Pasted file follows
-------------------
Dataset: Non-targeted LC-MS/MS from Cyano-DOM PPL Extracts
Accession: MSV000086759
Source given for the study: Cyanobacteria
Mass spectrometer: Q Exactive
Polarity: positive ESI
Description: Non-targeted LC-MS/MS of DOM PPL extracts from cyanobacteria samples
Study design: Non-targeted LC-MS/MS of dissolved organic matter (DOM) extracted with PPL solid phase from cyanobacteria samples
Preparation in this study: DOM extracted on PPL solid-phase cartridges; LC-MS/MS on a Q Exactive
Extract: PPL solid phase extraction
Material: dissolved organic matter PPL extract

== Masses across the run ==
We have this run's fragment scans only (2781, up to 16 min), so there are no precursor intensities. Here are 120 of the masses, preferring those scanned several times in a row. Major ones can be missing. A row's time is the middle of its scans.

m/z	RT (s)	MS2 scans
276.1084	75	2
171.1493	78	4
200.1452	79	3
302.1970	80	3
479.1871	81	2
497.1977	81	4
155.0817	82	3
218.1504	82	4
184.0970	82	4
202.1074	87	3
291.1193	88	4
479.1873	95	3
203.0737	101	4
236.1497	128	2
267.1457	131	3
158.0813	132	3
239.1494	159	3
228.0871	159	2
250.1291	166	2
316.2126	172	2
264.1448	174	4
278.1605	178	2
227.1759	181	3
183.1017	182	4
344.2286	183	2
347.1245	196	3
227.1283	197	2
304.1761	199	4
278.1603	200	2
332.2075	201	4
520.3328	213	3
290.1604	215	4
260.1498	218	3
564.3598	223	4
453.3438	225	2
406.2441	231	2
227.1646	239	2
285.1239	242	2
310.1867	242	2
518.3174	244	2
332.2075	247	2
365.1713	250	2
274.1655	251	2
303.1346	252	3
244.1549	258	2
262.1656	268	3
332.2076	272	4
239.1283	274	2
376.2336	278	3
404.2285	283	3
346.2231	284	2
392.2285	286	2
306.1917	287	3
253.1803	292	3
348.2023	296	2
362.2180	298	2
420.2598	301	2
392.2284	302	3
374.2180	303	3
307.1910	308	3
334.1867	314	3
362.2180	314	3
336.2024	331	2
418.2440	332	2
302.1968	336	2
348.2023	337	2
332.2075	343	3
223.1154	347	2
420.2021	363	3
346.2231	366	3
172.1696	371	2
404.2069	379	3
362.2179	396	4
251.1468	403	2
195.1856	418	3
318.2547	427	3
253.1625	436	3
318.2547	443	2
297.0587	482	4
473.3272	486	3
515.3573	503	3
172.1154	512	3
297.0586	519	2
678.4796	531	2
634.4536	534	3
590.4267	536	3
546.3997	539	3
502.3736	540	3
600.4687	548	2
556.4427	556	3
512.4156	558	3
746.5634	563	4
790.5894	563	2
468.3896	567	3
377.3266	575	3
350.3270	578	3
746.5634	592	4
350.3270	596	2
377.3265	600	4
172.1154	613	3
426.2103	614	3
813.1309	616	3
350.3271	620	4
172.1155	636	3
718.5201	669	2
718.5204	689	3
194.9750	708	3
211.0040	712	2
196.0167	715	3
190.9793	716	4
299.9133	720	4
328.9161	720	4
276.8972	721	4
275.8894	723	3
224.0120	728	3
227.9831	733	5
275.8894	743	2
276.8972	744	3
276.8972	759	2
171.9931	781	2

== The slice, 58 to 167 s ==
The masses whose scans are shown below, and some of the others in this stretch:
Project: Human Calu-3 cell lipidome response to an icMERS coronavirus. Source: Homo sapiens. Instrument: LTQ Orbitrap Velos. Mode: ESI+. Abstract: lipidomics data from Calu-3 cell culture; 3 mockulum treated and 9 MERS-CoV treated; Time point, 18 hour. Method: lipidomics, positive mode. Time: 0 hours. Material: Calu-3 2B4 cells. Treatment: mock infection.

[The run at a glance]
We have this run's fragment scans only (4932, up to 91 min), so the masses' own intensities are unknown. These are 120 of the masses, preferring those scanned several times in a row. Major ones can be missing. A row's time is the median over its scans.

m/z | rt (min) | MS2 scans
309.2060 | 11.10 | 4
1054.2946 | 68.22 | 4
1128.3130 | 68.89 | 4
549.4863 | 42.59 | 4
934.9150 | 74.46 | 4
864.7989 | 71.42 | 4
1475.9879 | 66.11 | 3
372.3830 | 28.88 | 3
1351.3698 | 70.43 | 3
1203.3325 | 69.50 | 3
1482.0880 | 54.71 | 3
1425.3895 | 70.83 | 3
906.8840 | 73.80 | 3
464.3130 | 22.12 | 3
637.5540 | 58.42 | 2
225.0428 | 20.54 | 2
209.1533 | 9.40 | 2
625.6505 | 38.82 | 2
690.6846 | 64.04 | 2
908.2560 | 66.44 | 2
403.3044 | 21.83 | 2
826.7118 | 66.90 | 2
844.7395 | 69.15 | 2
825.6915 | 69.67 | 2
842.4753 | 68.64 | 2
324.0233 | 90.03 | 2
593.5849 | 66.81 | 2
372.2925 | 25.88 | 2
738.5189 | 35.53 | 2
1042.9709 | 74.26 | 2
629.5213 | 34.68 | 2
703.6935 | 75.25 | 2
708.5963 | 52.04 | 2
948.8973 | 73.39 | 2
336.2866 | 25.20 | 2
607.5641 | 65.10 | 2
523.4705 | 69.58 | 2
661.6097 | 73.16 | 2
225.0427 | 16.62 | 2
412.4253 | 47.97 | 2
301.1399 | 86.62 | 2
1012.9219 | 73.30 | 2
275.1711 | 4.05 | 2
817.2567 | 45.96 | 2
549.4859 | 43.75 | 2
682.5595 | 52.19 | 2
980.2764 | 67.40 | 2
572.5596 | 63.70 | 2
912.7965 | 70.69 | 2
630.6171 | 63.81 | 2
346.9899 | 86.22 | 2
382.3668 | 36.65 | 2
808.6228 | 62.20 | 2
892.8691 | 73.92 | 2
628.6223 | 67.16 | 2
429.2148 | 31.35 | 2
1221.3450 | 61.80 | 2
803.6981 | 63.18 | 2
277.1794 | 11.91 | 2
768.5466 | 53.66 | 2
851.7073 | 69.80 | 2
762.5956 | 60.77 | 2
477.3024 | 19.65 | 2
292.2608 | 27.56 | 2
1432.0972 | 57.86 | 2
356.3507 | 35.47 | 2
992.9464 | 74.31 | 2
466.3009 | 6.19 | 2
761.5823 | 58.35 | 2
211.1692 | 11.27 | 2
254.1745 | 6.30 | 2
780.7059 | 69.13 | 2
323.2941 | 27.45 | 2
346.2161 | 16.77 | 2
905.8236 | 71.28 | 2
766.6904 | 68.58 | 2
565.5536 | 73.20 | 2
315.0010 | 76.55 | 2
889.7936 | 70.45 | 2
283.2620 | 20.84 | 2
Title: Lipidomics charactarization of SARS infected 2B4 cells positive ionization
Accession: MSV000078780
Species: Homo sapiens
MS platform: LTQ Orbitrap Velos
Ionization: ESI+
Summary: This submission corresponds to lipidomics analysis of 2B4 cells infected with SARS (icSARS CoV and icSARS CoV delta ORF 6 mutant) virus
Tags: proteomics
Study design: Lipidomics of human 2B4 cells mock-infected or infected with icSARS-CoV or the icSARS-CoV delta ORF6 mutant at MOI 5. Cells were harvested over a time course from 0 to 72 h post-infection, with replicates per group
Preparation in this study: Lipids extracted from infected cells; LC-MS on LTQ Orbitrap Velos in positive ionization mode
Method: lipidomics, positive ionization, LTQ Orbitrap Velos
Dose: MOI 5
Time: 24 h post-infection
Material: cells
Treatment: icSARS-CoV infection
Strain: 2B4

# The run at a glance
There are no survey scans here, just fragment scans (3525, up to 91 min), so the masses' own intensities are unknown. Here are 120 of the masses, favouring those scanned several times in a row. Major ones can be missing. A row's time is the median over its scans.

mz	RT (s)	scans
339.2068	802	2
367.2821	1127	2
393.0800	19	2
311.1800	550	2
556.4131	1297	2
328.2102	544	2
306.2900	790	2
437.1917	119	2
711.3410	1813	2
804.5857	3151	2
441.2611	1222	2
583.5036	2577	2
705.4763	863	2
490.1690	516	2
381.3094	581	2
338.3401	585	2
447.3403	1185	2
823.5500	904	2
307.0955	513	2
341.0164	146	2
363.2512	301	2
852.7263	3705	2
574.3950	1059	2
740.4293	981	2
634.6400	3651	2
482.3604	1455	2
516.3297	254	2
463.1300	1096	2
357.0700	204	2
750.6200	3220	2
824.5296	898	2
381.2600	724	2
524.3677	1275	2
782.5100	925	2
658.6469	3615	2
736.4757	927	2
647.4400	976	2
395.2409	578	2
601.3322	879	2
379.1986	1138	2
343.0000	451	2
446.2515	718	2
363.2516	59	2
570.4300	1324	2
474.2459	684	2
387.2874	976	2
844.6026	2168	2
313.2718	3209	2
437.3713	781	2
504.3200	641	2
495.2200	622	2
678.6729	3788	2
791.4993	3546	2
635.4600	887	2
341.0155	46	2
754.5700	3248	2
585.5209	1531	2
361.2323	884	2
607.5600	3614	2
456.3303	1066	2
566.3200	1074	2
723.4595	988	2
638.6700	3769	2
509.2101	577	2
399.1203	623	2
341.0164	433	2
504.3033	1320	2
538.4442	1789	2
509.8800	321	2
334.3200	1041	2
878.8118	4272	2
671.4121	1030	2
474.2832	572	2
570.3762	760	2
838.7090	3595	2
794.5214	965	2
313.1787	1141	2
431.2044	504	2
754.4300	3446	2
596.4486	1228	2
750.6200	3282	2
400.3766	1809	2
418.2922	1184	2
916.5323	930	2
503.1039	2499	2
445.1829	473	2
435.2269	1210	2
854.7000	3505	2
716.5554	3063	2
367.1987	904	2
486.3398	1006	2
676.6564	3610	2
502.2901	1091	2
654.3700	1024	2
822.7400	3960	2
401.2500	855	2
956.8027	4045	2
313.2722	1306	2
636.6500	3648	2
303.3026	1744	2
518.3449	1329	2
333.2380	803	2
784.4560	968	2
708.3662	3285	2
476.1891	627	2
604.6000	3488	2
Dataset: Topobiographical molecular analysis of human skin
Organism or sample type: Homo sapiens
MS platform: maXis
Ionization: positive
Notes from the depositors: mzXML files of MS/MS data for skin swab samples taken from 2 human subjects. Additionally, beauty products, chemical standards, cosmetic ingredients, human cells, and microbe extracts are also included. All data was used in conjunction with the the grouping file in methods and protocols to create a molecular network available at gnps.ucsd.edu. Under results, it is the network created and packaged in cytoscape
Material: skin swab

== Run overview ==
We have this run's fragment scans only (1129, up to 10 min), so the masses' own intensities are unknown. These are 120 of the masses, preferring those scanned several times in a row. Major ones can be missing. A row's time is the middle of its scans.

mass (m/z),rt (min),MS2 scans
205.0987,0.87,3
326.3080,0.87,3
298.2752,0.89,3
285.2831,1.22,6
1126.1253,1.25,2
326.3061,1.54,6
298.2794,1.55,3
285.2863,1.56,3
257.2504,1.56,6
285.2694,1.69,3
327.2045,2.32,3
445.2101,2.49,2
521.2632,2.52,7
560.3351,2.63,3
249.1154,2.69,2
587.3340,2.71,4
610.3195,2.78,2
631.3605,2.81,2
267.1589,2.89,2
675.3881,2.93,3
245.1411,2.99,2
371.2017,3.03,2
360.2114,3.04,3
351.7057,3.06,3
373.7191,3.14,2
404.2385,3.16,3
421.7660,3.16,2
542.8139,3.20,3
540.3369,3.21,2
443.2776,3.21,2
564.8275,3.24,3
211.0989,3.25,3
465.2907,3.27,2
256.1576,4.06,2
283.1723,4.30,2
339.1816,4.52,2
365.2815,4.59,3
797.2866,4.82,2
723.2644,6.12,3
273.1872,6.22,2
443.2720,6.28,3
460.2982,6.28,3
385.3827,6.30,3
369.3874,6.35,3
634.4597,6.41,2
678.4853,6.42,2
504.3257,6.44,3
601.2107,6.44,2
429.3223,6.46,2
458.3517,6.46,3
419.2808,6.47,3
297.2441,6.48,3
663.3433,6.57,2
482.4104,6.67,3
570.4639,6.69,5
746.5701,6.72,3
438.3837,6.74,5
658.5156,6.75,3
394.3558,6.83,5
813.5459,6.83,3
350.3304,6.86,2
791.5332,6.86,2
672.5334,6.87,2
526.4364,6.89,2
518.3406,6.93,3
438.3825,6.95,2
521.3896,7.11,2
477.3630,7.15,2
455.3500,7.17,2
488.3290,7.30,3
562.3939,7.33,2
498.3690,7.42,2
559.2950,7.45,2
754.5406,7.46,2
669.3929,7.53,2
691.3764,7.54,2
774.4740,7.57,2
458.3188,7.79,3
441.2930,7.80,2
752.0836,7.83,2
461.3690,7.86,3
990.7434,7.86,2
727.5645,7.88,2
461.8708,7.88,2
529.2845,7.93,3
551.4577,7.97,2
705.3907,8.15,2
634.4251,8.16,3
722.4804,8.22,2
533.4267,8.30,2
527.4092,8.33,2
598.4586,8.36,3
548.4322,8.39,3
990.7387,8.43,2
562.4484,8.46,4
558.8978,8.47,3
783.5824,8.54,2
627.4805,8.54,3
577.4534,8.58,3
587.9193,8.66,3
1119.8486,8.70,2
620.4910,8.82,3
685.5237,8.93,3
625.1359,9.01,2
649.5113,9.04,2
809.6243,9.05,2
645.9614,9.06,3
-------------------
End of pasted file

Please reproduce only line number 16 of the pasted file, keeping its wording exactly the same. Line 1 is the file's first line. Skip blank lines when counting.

200.1452	79	3